What you need to know:
- Over the years, the land on the outskirts of Nairobi changed hands to hundreds of claimants who have lived in fear of their investments being brought down.
- A ray of hope shone on them this month.
In 1974, President Jomo Kenyatta exempted the sale of an expansive land from Land Control Board conditions, but the transaction was subsequently stalled by a protracted ownership dispute that has only been settled during his son’s presidency this year.
Over the years, the land on the outskirts of Nairobi changed hands to hundreds of claimants who, after putting up residential and commercial properties but with no title deeds, have lived in fear of their investments being brought down, until a ray of hope shone on them this month.
This is the story of Kahawa West landowners and their agonising quest to secure their property – some have lost their prime land to powerful figures who exploited their misery – and why they are hopeful for a breakthrough courtesy of President Kenyatta’s administration after 47 years.
It all began in 1973 when the Nairobi City Council (NCC) bought 154.5 acres from Kahawa Farmers Cooperative Society Limited for Sh135,000.
The parties entered into a sale agreement dated January 21, 1973 under which the seller instructed that Sh70,000 be paid to the Agricultural Finance Corporation (AFC) to offset a debt.
The balance of Sh65,000 was wired directly to the cooperative society.
President Jomo Kenyatta later issued a gazette notice dated October 19, 1974, which exempted the sale transaction from the Land Control Board conditions.
According to Nairobi County Lands Chief Officer Stephen Gathuta, a transfer of the land to the new owner was, however, not effected as at some point the original title deed was misplaced.
Mr Gathuta testified that the 154.5 acres today form a permanent residential estate with about 600 houses, schools, churches, a market and other amenities.
The land had been hived off a larger parcel estimated at 415 acres, which Mr Gathuta testified was subdivided and the remaining 260 acres left to Kahawa.
A deed plan was issued on September 21, 1995.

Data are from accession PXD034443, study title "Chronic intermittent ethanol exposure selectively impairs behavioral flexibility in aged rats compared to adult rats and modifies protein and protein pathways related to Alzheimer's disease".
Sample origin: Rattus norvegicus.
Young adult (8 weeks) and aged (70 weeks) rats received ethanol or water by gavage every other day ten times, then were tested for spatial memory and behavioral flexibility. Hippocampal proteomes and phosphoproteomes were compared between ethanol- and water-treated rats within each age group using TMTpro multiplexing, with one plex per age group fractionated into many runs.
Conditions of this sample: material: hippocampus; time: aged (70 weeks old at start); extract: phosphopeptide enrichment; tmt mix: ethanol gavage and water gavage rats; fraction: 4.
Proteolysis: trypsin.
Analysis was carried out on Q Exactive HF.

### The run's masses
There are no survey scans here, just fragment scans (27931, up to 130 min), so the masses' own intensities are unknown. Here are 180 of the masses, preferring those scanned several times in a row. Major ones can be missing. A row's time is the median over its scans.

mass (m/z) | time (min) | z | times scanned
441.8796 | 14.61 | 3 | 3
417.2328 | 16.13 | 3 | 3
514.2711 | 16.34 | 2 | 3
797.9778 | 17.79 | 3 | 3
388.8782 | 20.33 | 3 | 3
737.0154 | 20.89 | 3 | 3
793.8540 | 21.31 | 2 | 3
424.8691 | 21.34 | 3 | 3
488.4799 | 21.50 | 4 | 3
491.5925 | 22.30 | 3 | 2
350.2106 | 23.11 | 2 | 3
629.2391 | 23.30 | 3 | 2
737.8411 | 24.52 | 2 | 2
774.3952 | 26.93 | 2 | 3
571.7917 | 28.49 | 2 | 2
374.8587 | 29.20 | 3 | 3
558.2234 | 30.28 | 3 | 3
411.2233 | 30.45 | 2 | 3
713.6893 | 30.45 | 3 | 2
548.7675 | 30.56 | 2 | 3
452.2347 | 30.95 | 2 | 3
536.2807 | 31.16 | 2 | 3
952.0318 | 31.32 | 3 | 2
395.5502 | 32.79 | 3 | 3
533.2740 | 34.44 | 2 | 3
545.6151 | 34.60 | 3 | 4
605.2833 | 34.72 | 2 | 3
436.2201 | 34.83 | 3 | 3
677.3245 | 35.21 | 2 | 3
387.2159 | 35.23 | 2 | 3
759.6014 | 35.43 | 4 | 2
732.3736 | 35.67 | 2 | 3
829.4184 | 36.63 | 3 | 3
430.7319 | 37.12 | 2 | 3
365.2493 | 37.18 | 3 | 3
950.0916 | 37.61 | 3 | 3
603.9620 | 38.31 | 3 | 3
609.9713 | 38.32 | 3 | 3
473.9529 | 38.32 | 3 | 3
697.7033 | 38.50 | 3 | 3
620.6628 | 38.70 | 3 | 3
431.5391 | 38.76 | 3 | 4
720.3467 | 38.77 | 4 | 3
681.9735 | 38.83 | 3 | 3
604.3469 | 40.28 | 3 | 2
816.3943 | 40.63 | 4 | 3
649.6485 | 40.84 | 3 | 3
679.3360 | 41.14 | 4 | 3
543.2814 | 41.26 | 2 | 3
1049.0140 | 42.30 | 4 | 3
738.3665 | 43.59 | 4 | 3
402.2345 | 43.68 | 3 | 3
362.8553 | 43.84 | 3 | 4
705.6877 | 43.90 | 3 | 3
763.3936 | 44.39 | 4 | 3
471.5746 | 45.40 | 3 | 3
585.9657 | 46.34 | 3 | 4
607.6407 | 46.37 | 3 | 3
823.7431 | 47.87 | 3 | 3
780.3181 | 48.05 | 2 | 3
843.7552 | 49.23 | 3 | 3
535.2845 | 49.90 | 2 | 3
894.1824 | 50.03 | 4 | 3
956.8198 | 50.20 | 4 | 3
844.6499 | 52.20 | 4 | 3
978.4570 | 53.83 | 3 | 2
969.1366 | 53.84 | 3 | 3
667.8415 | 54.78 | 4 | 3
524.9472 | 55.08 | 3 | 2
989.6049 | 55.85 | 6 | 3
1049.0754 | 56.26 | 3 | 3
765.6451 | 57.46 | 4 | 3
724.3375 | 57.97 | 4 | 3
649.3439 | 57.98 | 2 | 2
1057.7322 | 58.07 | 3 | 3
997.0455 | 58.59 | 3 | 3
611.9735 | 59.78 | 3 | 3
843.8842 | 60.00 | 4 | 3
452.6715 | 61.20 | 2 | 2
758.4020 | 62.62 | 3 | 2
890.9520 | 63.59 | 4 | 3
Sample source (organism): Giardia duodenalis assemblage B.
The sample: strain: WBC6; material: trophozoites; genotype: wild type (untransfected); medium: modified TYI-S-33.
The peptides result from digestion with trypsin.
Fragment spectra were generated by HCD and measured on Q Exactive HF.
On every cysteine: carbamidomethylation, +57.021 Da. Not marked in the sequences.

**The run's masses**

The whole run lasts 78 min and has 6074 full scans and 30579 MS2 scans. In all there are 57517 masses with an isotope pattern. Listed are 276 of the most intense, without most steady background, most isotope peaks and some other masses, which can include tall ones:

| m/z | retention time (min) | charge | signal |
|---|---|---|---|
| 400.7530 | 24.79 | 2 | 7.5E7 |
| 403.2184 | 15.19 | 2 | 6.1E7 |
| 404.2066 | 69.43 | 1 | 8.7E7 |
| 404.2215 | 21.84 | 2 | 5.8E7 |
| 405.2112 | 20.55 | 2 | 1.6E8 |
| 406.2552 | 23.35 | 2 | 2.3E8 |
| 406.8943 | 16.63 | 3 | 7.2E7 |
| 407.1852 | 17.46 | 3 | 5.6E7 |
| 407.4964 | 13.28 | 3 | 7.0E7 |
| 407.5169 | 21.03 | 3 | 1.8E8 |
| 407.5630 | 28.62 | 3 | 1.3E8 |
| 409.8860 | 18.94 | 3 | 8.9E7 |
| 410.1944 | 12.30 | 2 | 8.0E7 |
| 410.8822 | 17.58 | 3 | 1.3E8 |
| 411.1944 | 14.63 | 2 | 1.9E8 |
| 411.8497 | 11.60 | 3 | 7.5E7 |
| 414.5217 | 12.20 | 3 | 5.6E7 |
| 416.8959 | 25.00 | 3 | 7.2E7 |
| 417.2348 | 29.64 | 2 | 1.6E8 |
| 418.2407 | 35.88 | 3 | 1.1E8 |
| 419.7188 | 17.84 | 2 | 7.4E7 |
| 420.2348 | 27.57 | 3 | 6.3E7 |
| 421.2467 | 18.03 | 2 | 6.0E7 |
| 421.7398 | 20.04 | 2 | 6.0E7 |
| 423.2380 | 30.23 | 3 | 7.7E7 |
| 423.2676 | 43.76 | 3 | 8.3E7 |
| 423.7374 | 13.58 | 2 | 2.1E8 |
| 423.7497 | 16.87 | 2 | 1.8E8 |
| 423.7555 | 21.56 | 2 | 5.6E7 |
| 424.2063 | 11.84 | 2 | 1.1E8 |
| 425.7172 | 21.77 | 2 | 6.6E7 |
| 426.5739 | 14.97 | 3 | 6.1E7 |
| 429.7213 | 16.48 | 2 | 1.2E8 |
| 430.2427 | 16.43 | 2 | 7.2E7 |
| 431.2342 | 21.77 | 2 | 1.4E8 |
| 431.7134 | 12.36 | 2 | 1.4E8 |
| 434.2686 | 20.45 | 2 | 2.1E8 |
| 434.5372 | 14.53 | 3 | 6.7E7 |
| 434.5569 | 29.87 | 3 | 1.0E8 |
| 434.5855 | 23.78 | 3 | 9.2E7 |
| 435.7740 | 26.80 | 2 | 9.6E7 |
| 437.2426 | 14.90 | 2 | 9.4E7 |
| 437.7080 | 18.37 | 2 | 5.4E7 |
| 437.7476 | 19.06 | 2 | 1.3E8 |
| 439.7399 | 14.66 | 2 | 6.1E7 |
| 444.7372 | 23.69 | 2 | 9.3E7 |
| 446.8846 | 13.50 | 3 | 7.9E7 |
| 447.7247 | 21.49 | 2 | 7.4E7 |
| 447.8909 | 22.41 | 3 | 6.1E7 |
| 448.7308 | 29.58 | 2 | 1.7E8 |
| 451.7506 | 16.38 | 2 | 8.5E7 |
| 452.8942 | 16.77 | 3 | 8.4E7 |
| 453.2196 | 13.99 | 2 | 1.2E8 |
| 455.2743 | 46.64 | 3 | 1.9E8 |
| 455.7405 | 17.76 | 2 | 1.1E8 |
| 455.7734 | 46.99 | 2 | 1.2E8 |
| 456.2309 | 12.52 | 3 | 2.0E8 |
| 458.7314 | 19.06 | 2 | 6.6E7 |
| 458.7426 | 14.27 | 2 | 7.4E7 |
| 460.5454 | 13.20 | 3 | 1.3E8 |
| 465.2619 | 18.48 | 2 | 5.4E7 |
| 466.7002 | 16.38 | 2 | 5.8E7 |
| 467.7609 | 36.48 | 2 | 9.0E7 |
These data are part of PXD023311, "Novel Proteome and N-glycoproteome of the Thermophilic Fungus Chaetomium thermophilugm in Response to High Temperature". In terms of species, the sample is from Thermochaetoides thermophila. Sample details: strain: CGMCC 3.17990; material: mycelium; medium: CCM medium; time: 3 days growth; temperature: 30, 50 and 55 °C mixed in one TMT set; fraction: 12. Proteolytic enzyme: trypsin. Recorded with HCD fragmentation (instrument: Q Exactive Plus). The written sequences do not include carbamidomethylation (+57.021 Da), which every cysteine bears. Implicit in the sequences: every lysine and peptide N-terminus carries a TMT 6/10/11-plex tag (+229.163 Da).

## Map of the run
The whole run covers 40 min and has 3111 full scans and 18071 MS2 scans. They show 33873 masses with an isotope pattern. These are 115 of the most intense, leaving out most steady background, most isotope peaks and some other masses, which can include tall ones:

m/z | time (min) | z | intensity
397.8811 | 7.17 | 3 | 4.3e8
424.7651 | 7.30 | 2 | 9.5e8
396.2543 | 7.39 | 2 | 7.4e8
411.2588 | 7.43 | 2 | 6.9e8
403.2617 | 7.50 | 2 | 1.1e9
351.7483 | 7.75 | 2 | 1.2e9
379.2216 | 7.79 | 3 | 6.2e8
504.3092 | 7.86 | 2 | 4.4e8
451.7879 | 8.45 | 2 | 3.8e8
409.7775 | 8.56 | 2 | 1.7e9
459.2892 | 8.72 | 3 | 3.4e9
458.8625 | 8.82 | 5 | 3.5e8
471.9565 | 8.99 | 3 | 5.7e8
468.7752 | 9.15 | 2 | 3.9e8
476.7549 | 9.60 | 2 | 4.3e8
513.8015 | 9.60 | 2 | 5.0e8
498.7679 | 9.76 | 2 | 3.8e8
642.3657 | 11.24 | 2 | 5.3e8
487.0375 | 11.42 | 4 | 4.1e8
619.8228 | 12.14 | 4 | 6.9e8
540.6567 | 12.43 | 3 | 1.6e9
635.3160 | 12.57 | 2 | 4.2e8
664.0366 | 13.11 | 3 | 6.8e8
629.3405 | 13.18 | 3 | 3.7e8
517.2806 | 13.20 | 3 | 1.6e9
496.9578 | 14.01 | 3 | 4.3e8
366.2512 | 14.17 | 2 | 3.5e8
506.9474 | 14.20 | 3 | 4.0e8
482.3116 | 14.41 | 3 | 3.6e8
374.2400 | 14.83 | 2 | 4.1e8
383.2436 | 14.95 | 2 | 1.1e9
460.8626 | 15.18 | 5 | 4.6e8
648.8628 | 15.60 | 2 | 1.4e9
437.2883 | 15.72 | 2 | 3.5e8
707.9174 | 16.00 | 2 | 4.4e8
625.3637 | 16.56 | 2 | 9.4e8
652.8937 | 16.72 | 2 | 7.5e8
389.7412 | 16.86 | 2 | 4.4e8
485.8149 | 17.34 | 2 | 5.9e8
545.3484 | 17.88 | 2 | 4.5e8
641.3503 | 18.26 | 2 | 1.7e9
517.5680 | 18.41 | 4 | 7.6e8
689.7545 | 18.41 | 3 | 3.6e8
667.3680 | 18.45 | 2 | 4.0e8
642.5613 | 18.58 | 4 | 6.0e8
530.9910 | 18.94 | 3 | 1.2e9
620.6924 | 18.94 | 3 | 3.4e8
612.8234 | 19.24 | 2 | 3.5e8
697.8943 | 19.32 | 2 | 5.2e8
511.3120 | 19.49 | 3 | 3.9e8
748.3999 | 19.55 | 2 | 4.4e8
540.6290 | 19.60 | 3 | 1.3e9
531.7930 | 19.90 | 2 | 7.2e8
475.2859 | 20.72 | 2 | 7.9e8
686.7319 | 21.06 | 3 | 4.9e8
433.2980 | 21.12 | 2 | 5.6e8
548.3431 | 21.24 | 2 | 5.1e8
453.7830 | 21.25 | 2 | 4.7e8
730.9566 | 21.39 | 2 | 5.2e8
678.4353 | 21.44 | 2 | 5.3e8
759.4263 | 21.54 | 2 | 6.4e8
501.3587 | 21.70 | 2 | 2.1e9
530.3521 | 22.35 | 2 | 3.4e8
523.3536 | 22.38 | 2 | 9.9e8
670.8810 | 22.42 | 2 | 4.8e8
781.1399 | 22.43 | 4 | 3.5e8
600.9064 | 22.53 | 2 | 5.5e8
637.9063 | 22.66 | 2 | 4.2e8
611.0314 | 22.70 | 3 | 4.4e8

The licensed surveyor, who has worked for City Hall since 1985, produced the correspondence between the City Council of Nairobi and the AFC (which held the title deed as security) as well as the sale agreement as exhibits during proceedings at the Environment and Land Court in Nairobi.
The court case had been filed on December 24, 1991 by Kamuthi Housing Cooperative Society Limited, which claimed ownership of the 154.5 acres and another 21.238 acres that the NCC had bought in 1979.
These two parcels were part of 415 acres registered under LR No. 71/7 and owned by Kahawa, which was dissolved in 1988.
On December 20, 1989, Kamuthi took over the land previously owned by Kahawa.
Kamuthi also wanted back the 21.238 acres on which NCC had constructed a sewage treatment plant.
The NCC had paid Sh435,000 (Sh20,000 per acre) for the 21.238 acres.
Kamuthi argued the sale of the 154.5 acres was invalid as the agreement was not signed by authorised officials and there was no resolution by members to sell the land.
Further, Kamuthi said the exemption from the Land Control Board conditions was issued after execution of the sale agreement.
Through submissions on February 5, 2019, Kamuthi also wanted the sale of the 21.238 acres nullified as there was no written agreement for sale.
Kamuthi claimed when the NCC’s overtures to buy the property were rebuffed, it forcibly took over the land and constructed a housing estate on the 154.5 acres and a sewage treatment plant on the other portion.
“That following this refusal the defendant (NCC) began a calculated exercise to forcefully acquire the land by signing a purported sale agreement dated January 2, 1973. Under clause (b) of the alleged sale agreement, there was an express provision that after subdivision had been done in favour of the defendant, the remaining portions of 260.5 acres would be reconveyed back to the plaintiff (Kahawa),” Kamuthi submitted.
James Wainaina, a member of Kamuthi, having joined Kahawa in 1972, testified the then Nairobi mayor Andrew Kimani Ngumba had told them the NCC wanted to buy the land but Kahawa members refused.
Mr Wainaina told the court there was no resolution giving the NCC the portion of the land.